USC Dornsife College Of Letters Arts and Sciences

University of Southern California

Hearings on Radicalization Ignore Religion’s Complexity

Hearings on Radicalization Ignore Religion’s Complexity

Hearings on Radicalization Ignore Religion’s Complexity

Congressman Peter King, the chairman of the House Homeland Security Committee, will begin hearings on the radicalization of American Muslims on Thursday, March 10, 2011. Not only is this witch-hunt morally dubious, it is bad sociology. He is stereotyping an entire community, ignoring the complexity of every religious tradition.

In order to understand the multiple strains that characterize religion, Christianity is a good place to begin. There are literally hundreds of denominations within Protestantism, representing a wide range of theological and political views. And more importantly, within most denominations there is substantial variation on policy issues. Indeed, some of the most acrimonious fights are between people of the same denomination over issues such as ordination of gay clergy, abortion, and so on. The same extremes exist within Roman Catholicism, Judaism, and Islam—not always on the hot-button sex issues, but on policy issues related to Palestinians, ways to fix our economy, healthcare, and government regulation.

A recent book by sociologist James Davison Hunter identifies three different ways in which Christians attempt to change the world. First, there are fundamentalists, Evangelicals, and some conservative Catholics who believe that America is morally corrupt and needs to be Christianized. They idealize a time when society was properly ordered, but because of secular influences it has become disordered. Their rhetoric is often militant, defensive, and angry as they attack vulgarity in the arts, feminism, socialism, and teaching evolution in the schools.

On the opposite end of spectrum, says Hunter, are progressive Christians (many mainline Protestants and liberal Catholics) who draw on the prophetic tradition of the Old Testament to argue for equality and community. Their milestones are women’s suffrage, child labor reform, the civil rights movements, and various peace protests. They criticize corporate greed and advocate for redistribution of wealth and power, affirming a preferential option for the poor and needy.

A third option is Christians who opt out of any association with the corrupt world of politics. They get their inspiration from the 16th century Anabaptist movement, believing that Jesus rejected all forms of coercion and violence. The goal is to serve, not dominate; to forgive, not blame. They seek to be a presence in the world, advocating non-violence, peace, and community.

While these three ways of relating to the world reflect the tensions within Christianity, they are generic to most religions. Namely, one can seek to impose one’s religion on the state; one can attempt to reform state policies by advocating for greater justice and equality; or one can opt out of politics completely and seek purity within a community of righteous persons.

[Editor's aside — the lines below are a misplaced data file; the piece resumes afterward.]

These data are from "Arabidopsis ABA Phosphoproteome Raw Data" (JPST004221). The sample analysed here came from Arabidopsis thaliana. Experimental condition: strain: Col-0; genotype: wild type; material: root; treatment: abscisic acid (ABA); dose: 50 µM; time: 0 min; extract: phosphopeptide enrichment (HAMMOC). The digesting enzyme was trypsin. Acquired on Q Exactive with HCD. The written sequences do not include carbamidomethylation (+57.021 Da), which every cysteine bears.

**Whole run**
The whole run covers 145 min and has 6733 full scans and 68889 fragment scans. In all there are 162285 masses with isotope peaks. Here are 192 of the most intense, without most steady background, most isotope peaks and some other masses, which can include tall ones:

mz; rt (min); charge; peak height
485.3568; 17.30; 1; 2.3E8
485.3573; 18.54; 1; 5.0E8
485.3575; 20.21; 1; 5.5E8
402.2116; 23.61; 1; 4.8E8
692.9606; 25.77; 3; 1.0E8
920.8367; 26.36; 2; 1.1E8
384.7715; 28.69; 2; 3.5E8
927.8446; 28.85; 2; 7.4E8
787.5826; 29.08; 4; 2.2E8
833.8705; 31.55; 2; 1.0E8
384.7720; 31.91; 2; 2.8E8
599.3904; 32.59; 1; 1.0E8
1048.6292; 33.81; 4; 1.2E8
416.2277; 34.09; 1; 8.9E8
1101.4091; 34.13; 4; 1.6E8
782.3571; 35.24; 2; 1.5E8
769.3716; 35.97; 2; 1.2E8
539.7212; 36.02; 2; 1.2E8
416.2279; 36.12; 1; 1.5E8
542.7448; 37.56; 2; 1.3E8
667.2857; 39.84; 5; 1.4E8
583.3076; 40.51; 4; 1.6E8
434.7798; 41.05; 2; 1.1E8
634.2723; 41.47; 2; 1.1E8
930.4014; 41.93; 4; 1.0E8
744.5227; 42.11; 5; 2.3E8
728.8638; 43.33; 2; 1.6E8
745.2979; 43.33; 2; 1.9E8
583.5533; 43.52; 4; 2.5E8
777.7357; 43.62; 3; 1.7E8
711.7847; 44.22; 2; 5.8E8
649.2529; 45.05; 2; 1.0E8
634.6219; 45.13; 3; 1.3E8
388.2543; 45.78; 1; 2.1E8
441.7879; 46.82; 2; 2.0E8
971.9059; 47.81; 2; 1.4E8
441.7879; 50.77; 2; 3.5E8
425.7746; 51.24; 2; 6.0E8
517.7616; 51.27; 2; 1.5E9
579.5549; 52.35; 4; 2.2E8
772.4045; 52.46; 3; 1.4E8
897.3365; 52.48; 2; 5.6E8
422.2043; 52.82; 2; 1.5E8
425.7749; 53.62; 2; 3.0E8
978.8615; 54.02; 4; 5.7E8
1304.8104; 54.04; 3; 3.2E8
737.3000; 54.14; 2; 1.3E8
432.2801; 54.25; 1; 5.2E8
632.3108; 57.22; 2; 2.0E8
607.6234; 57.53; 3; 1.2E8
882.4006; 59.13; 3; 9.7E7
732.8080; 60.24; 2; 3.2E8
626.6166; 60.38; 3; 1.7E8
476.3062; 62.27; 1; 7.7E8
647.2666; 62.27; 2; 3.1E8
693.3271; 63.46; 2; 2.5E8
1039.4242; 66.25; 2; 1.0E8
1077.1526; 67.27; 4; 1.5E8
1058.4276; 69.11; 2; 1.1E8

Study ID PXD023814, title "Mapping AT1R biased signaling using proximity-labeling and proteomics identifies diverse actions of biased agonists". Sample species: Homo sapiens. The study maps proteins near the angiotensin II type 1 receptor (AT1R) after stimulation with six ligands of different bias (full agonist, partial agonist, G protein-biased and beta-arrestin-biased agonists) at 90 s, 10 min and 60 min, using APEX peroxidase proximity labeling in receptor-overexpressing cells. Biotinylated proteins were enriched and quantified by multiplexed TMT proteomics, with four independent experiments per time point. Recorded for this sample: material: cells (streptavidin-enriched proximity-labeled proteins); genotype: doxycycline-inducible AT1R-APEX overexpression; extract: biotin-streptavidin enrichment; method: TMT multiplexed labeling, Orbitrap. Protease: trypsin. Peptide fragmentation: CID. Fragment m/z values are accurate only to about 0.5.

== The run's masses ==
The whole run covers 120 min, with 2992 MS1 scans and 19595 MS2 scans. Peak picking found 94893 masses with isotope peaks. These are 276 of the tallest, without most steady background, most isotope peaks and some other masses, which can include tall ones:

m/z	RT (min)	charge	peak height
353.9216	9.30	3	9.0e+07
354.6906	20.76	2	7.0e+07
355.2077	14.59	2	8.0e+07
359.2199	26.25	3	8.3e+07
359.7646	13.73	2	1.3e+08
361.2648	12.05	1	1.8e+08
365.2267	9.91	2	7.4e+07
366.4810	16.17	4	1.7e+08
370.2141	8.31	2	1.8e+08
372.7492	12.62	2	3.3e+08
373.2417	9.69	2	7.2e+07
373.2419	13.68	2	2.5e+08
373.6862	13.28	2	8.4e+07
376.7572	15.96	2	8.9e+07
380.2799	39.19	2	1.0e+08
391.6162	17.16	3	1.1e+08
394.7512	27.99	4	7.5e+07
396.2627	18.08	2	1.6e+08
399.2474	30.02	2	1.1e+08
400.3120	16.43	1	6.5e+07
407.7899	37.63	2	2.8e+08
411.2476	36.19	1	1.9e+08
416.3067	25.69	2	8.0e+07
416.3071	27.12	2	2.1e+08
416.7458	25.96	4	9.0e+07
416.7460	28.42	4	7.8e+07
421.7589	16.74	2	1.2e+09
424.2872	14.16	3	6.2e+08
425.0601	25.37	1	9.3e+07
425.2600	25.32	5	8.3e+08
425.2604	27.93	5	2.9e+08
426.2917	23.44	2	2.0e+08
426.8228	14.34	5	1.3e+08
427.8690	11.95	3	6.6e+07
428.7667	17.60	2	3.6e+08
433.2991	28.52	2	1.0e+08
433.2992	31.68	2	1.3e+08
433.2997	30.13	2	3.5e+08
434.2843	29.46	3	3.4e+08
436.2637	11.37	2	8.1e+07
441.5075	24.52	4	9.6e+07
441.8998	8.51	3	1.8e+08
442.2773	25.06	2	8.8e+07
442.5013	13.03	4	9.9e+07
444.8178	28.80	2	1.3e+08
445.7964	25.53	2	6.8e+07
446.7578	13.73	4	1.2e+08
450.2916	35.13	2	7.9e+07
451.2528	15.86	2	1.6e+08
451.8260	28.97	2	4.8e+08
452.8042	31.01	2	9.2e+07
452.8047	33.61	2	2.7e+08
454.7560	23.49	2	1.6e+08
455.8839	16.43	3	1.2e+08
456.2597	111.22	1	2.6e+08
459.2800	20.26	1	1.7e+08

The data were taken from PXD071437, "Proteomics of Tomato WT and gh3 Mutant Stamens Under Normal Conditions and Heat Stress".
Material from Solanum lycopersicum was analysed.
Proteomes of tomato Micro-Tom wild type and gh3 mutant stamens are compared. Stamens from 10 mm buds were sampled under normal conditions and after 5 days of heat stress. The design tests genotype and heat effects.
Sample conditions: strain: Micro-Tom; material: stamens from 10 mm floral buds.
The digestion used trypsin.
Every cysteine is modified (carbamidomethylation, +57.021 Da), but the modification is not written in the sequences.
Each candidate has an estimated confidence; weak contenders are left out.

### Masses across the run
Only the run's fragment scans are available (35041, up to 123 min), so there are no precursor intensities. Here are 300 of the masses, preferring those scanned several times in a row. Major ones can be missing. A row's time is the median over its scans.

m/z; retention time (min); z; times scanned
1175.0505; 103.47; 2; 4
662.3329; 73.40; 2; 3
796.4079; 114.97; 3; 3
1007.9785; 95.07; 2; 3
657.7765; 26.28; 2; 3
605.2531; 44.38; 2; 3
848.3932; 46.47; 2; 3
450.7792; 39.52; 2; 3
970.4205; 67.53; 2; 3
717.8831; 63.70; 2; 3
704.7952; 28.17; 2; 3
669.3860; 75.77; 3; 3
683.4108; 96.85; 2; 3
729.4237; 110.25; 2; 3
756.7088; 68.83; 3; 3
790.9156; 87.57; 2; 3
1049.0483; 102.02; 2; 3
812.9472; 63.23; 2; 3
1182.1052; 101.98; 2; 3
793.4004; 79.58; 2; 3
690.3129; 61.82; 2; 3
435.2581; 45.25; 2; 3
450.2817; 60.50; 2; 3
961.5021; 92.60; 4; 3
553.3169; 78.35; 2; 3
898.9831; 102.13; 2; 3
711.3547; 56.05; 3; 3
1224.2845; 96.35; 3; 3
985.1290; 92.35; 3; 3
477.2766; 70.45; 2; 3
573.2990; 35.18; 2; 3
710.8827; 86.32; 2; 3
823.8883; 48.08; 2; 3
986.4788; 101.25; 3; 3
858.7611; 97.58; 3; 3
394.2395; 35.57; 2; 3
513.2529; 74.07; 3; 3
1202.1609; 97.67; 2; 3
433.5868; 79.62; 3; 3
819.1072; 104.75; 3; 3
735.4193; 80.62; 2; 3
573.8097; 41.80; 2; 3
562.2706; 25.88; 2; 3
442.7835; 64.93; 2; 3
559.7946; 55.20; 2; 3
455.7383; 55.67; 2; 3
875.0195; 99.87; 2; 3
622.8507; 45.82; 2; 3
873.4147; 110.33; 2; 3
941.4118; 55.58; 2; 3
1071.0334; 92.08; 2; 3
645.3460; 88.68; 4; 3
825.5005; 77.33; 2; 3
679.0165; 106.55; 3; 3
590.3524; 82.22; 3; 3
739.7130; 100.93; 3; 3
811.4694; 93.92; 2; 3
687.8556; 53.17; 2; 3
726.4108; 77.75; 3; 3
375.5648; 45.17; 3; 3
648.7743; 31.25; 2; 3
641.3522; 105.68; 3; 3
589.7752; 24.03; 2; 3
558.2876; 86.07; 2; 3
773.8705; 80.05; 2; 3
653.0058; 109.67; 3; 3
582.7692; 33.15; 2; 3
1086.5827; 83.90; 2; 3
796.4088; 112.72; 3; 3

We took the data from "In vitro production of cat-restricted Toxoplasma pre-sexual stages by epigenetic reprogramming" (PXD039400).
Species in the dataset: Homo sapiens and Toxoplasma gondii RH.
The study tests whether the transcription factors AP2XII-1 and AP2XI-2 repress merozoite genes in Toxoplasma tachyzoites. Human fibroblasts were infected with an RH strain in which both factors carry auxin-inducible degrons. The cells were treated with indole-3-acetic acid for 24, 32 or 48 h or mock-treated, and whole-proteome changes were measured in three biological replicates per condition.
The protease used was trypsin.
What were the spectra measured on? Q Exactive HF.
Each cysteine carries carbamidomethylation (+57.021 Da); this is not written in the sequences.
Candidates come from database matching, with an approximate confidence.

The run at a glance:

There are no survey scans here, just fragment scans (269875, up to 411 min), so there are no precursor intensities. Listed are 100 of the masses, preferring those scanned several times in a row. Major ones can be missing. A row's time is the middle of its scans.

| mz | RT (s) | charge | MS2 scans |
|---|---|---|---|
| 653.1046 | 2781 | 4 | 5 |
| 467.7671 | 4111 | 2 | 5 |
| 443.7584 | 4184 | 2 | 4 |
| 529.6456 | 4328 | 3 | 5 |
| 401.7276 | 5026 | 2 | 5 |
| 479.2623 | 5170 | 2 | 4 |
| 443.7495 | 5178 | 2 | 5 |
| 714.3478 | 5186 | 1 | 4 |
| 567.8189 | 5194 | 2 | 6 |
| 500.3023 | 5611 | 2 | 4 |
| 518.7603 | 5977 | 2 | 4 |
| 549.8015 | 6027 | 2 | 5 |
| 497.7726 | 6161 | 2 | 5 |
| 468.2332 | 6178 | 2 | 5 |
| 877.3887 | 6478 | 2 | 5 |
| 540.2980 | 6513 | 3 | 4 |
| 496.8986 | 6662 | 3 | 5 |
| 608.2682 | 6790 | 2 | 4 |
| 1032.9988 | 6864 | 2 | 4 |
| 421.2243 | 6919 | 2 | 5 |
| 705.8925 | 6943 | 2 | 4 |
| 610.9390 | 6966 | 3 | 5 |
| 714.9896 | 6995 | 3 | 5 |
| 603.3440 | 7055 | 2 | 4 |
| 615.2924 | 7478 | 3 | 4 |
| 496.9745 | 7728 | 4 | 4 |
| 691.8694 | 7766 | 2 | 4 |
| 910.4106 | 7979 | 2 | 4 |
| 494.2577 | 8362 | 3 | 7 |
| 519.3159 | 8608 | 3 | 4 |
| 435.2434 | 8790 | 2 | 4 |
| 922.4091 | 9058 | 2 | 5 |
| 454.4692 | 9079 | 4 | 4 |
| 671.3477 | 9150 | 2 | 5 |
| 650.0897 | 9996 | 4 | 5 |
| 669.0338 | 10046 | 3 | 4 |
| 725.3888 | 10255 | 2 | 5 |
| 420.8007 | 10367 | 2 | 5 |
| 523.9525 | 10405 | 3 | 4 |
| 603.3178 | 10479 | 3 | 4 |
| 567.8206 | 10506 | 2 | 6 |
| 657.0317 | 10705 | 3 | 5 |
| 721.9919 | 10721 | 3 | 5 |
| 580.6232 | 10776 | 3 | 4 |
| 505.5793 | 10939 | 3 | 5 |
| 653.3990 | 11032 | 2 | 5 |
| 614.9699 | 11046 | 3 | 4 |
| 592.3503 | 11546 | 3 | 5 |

Religion in Los Angeles is extremely diverse. Indeed, L.A. may be the most religiously diverse city in the world. Nevertheless, one can find the three strains of religion’s relation to the world sketched above. Interestingly, progressive Christians in Los Angeles typically have more in common with progressive Jews and Muslims than they do with conservative elements of their own faith community. Likewise, fundamentalist Christians, from a sociological perspective, look a lot like fundamentalist Muslims who have little tolerance of diversity. In short, generalizing about any faith tradition ignores the complexity within the tradition and is bound to lead to false conclusions.

Congressman Peter King has unfortunately committed a serious sociological error by lumping all Muslims into a single category. What is his basis for saying that“more than 80 percent of the mosques in America are run by extremists”?

In fact, who is a more serious threat to our democracy? A small number of“terrorists”who may be Muslim or a member of the United States Congress who is stereotyping an entire faith tradition?

If democracy is one of our major contributions to the civilized world, then guilt by association is not the example we should advocate. Perhaps Sheriff Leroy Baca can make this point when he testifies at the hearings of Peter King. And as parents, perhaps we should take our children to the Japanese American Museum in Little Tokyo to see the exhibit on internment during World War II.

Peter King’s hearings have the ugly smell of the House Un-American Activities Committee. We don’t need the resurrection of Joe McCarthy. What we need is to celebrate the diversity and pluralism on which this nation is founded.

After the 1992 riots in Los Angeles, dozens of partnerships formed between suburban and inner city congregations. These exchanges crossed every line and boundary. White congregations developed relationships with black churches, and Jews from West Los Angeles connected with Christians in South L.A.

Given the threat of McCarthyism in contemporary America, we need to enhance the level of interfaith exchanges that mark our religious commitments. Just as Los Angeles has been a major source of religious innovation and creativity, giving rise to many new religious movements as well as various hybrids that combine Western and Eastern forms of spirituality, let us model for our nation the ways in which people of different faith traditions can carry on spirited and civil interfaith dialogue.

Photo Credit: Robert Swanson/WikiCommons

Donald E. Miller is the co-founder of the USC Center for Religion and Civic Culture.